In a word
THE WOMAN BEHIND THE QUILTS
Who was Effie Mae Howard? The woman behind the pseudonym Rosie Lee
Tompkins (1936-2006) was a well-known African-American quilter who rose to become one of the most important modern American artists of our time. Tompkins' quilts were exhibited at the 2002 Whitney Biennial, New York and subsequently acquired by the Whitney Museum of American Art, the Oakland Museum, California, and private collections. A stellar solo show later that year at the Peter Blum Gallery, New York was hailed with enthusiasm by major art critics. “These quilts are works of such distinction and devotion,” Artweek critic Alison Bing wrote, “they supersede established art-historical categories, forcing reviewers to retreat to that dumbfounded admiration that attracted us to art in the first place.” “Writers have compared Tompkins,” said New Yorker reviewer Andrea Scott, “to canonical bigwigs like Mark Rothko, Joan Mitchell, and Alfred Jensen. But for all their affinities with modernist paintings, her quilts have a tactile allure and wobbly ecstasy unmatched by any canvas.” “Resolutely non-referential,” said Art in America critic, Eleanor Heartney, “Tompkins’ quilts bring to mind the efforts of early American modernists to forge a language of pure abstraction. That she does so with scraps of cloth instead of paint in no way diminishes her achievement.” Effie Mae Howard (Rosie Lee Tompkins) was intensely private. Lauded
The quilts are works of distinction and devotion...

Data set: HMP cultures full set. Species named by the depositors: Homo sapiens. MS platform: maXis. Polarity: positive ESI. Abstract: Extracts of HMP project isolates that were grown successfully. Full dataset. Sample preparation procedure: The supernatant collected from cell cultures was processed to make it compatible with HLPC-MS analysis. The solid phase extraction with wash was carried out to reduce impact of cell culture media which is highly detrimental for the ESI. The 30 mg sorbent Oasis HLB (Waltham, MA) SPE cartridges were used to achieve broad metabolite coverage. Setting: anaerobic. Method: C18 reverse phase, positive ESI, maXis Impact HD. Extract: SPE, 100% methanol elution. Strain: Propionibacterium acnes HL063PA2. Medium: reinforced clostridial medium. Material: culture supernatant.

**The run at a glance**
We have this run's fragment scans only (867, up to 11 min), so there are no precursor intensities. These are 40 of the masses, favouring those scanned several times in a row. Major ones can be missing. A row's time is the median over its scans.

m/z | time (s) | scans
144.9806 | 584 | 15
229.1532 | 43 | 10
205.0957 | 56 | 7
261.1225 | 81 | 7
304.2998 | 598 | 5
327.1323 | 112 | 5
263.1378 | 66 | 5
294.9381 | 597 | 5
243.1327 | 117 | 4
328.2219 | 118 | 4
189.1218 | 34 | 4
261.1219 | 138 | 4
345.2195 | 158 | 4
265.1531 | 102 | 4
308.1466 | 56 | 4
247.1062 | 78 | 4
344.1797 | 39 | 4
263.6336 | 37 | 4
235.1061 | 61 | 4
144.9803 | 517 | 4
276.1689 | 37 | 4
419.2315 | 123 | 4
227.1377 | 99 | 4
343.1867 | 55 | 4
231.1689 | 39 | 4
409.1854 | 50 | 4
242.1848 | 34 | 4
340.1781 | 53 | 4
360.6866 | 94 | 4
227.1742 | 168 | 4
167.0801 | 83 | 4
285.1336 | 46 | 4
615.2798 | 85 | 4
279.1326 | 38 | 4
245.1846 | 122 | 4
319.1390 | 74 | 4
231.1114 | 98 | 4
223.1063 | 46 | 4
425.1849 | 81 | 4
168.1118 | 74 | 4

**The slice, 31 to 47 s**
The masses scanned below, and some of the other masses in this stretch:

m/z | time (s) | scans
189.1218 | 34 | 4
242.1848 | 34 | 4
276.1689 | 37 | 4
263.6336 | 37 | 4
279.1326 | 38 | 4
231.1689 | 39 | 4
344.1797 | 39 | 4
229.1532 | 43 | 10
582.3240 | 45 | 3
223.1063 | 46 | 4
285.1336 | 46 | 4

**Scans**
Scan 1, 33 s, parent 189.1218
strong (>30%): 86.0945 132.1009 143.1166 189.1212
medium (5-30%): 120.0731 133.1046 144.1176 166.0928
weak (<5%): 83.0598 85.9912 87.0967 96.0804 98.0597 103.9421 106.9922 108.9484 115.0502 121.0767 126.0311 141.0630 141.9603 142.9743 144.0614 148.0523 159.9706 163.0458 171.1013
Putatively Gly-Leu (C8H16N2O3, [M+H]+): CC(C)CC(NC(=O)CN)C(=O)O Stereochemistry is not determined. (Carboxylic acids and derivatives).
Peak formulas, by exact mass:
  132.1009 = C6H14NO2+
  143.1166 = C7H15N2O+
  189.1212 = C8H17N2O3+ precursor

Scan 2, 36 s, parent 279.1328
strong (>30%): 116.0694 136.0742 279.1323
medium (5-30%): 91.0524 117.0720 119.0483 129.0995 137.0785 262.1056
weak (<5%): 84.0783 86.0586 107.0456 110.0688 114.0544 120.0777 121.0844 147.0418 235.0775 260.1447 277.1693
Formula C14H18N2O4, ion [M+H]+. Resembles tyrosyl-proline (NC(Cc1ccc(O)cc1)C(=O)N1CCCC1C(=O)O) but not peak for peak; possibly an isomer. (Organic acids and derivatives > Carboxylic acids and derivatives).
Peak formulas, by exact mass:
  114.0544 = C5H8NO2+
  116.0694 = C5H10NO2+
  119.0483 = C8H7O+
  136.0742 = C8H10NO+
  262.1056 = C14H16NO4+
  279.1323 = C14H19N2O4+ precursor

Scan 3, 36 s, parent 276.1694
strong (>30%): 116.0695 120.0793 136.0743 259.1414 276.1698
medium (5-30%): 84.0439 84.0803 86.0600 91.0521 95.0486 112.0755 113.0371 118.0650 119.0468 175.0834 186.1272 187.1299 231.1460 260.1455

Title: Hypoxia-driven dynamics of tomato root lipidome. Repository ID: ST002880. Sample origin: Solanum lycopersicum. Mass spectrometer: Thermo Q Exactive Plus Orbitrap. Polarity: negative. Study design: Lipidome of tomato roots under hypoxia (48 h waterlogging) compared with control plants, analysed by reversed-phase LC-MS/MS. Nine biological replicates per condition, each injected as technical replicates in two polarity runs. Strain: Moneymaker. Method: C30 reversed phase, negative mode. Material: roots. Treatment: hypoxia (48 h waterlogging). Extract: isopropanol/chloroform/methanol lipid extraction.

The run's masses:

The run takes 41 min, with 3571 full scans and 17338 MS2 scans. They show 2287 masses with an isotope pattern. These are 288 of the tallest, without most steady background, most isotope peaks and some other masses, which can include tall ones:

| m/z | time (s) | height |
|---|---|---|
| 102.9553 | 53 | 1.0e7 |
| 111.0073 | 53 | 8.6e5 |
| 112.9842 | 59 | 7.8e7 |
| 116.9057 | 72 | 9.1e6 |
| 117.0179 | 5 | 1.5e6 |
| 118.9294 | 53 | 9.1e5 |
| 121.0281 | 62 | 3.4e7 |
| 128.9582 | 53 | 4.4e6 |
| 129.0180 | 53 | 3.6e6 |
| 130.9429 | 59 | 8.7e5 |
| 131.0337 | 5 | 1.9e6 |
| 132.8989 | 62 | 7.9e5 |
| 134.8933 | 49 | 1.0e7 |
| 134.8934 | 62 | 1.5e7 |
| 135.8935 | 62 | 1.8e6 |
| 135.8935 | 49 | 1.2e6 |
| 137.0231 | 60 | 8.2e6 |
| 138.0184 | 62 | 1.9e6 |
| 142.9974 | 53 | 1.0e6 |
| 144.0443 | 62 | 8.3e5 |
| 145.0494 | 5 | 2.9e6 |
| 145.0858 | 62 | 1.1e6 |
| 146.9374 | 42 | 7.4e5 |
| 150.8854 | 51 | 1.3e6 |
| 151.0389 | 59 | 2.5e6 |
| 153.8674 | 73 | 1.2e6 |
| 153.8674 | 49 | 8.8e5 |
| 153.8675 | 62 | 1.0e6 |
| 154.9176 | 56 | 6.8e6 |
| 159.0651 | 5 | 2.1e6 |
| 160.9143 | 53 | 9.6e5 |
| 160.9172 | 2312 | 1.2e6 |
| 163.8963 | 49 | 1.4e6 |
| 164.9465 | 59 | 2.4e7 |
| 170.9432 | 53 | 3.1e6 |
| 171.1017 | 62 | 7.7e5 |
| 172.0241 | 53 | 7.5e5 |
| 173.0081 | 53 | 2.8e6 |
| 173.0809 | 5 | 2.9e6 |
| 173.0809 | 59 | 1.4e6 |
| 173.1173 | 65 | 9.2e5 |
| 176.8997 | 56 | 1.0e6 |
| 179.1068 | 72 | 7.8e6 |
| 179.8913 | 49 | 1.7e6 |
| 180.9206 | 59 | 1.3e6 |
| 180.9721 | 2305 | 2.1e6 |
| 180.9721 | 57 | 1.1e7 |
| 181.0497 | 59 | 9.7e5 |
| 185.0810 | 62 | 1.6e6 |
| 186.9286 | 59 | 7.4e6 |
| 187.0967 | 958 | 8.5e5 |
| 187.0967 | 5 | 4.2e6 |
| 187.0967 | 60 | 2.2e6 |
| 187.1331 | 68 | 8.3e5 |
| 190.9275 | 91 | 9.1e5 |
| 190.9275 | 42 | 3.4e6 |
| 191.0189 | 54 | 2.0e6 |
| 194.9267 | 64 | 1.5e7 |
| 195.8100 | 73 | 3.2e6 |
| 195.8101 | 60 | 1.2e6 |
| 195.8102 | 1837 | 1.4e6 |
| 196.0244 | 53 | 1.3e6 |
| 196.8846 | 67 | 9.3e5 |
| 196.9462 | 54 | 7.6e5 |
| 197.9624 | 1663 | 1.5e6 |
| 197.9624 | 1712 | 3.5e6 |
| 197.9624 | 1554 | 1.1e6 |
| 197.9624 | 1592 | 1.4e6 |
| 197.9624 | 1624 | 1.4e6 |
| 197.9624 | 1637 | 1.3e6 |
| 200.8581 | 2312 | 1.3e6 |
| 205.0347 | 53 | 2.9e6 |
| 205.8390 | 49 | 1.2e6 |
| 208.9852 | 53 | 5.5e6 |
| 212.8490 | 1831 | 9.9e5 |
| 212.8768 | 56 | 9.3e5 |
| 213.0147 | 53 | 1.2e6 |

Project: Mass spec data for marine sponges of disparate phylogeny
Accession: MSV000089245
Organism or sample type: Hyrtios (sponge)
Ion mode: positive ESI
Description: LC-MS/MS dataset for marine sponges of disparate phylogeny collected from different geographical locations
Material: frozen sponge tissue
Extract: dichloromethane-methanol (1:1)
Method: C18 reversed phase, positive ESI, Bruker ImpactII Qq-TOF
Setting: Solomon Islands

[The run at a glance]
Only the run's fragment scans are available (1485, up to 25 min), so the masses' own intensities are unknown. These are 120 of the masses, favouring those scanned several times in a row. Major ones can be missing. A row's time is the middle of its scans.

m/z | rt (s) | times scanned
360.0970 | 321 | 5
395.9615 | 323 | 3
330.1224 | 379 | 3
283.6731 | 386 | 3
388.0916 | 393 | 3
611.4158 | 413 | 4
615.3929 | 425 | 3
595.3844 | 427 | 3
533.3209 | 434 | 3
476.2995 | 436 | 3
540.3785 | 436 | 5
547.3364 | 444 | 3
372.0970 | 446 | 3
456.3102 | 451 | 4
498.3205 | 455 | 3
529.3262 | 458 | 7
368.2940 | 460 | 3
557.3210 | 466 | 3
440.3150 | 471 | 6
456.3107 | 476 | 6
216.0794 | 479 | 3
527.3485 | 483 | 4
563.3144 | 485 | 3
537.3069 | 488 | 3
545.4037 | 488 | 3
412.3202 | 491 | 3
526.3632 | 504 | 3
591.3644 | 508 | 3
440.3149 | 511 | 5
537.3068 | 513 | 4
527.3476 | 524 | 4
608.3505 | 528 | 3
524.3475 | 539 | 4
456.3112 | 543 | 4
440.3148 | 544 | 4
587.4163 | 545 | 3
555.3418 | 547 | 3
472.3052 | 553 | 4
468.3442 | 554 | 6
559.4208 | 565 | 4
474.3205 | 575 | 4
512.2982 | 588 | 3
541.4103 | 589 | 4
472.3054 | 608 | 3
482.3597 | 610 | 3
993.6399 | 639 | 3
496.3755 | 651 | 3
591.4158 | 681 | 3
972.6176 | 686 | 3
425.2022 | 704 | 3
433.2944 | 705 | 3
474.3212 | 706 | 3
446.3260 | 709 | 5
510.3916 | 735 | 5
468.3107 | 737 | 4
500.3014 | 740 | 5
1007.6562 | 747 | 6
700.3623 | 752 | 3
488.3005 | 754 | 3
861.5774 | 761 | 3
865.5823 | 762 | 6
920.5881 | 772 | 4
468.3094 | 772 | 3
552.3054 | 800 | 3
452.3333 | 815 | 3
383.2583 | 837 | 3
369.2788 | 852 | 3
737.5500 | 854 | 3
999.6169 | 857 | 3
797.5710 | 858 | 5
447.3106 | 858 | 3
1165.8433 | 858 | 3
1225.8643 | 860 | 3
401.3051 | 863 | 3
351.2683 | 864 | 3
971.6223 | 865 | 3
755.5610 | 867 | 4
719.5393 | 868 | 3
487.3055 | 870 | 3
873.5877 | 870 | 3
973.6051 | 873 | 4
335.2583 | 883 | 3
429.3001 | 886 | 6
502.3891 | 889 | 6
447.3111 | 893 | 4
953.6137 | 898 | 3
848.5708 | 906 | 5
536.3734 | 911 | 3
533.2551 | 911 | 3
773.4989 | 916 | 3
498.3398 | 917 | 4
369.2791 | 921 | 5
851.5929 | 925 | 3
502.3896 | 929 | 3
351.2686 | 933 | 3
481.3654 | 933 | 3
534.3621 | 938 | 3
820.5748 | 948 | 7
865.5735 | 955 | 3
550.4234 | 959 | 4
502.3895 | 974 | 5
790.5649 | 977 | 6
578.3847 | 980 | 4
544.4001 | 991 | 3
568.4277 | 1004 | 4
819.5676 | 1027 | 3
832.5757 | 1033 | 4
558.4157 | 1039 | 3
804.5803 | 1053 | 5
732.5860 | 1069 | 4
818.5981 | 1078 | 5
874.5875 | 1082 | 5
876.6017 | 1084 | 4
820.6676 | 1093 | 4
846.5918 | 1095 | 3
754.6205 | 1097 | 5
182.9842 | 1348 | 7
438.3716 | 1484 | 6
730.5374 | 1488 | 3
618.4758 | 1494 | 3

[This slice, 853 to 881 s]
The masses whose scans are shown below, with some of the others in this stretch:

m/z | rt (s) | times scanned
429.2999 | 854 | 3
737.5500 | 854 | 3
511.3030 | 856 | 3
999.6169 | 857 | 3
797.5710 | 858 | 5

with such critical praise, one would think she courted publicity or even sales, but for over twenty years Eli Leon, a quilt scholar, Guggenheim Fellow, and collector, had been her only conduit to the outside world. Although she had given quilts to family members and friends, most she kept for herself. At the time of her death, hundreds of patchworks and embroidered objects remained in her home, many still in progress. She allowed her quilts to leave her hands only when family situations necessitated the sale and even then only to her trusted co-conspirator, Leon. As the artist “Rosie Lee Tompkins”, she met only three people: curator Lawrence Rinder, Africanist Robert Farris Thompson, and historian Glenna Matthews. Effie Mae Howard was born in Arkansas to a sharecropping family for whom church, the land, and quilting held equal importance. In a large family with fourteen younger half-siblings, her childhood was spent picking cotton, helping her mother with chores, and piecing quilts. Howard moved to California in 1958 and lived with her family in Richmond until she died on December 1, 2006. Undeterred by her lack of a high school diploma, she enrolled in adult education classes and pursued nursing. Naturally friendly and outgoing, she enjoyed her job as a nurse in convalescent homes until the 1970s. She married twice and raised five children and stepchildren. During this period of intensely active family life, she did little or no patchwork. According to Leon, Howard had a nervous breakdown in the late 1970s. Hearing voices and believing her phone was tapped, she deeply craved peace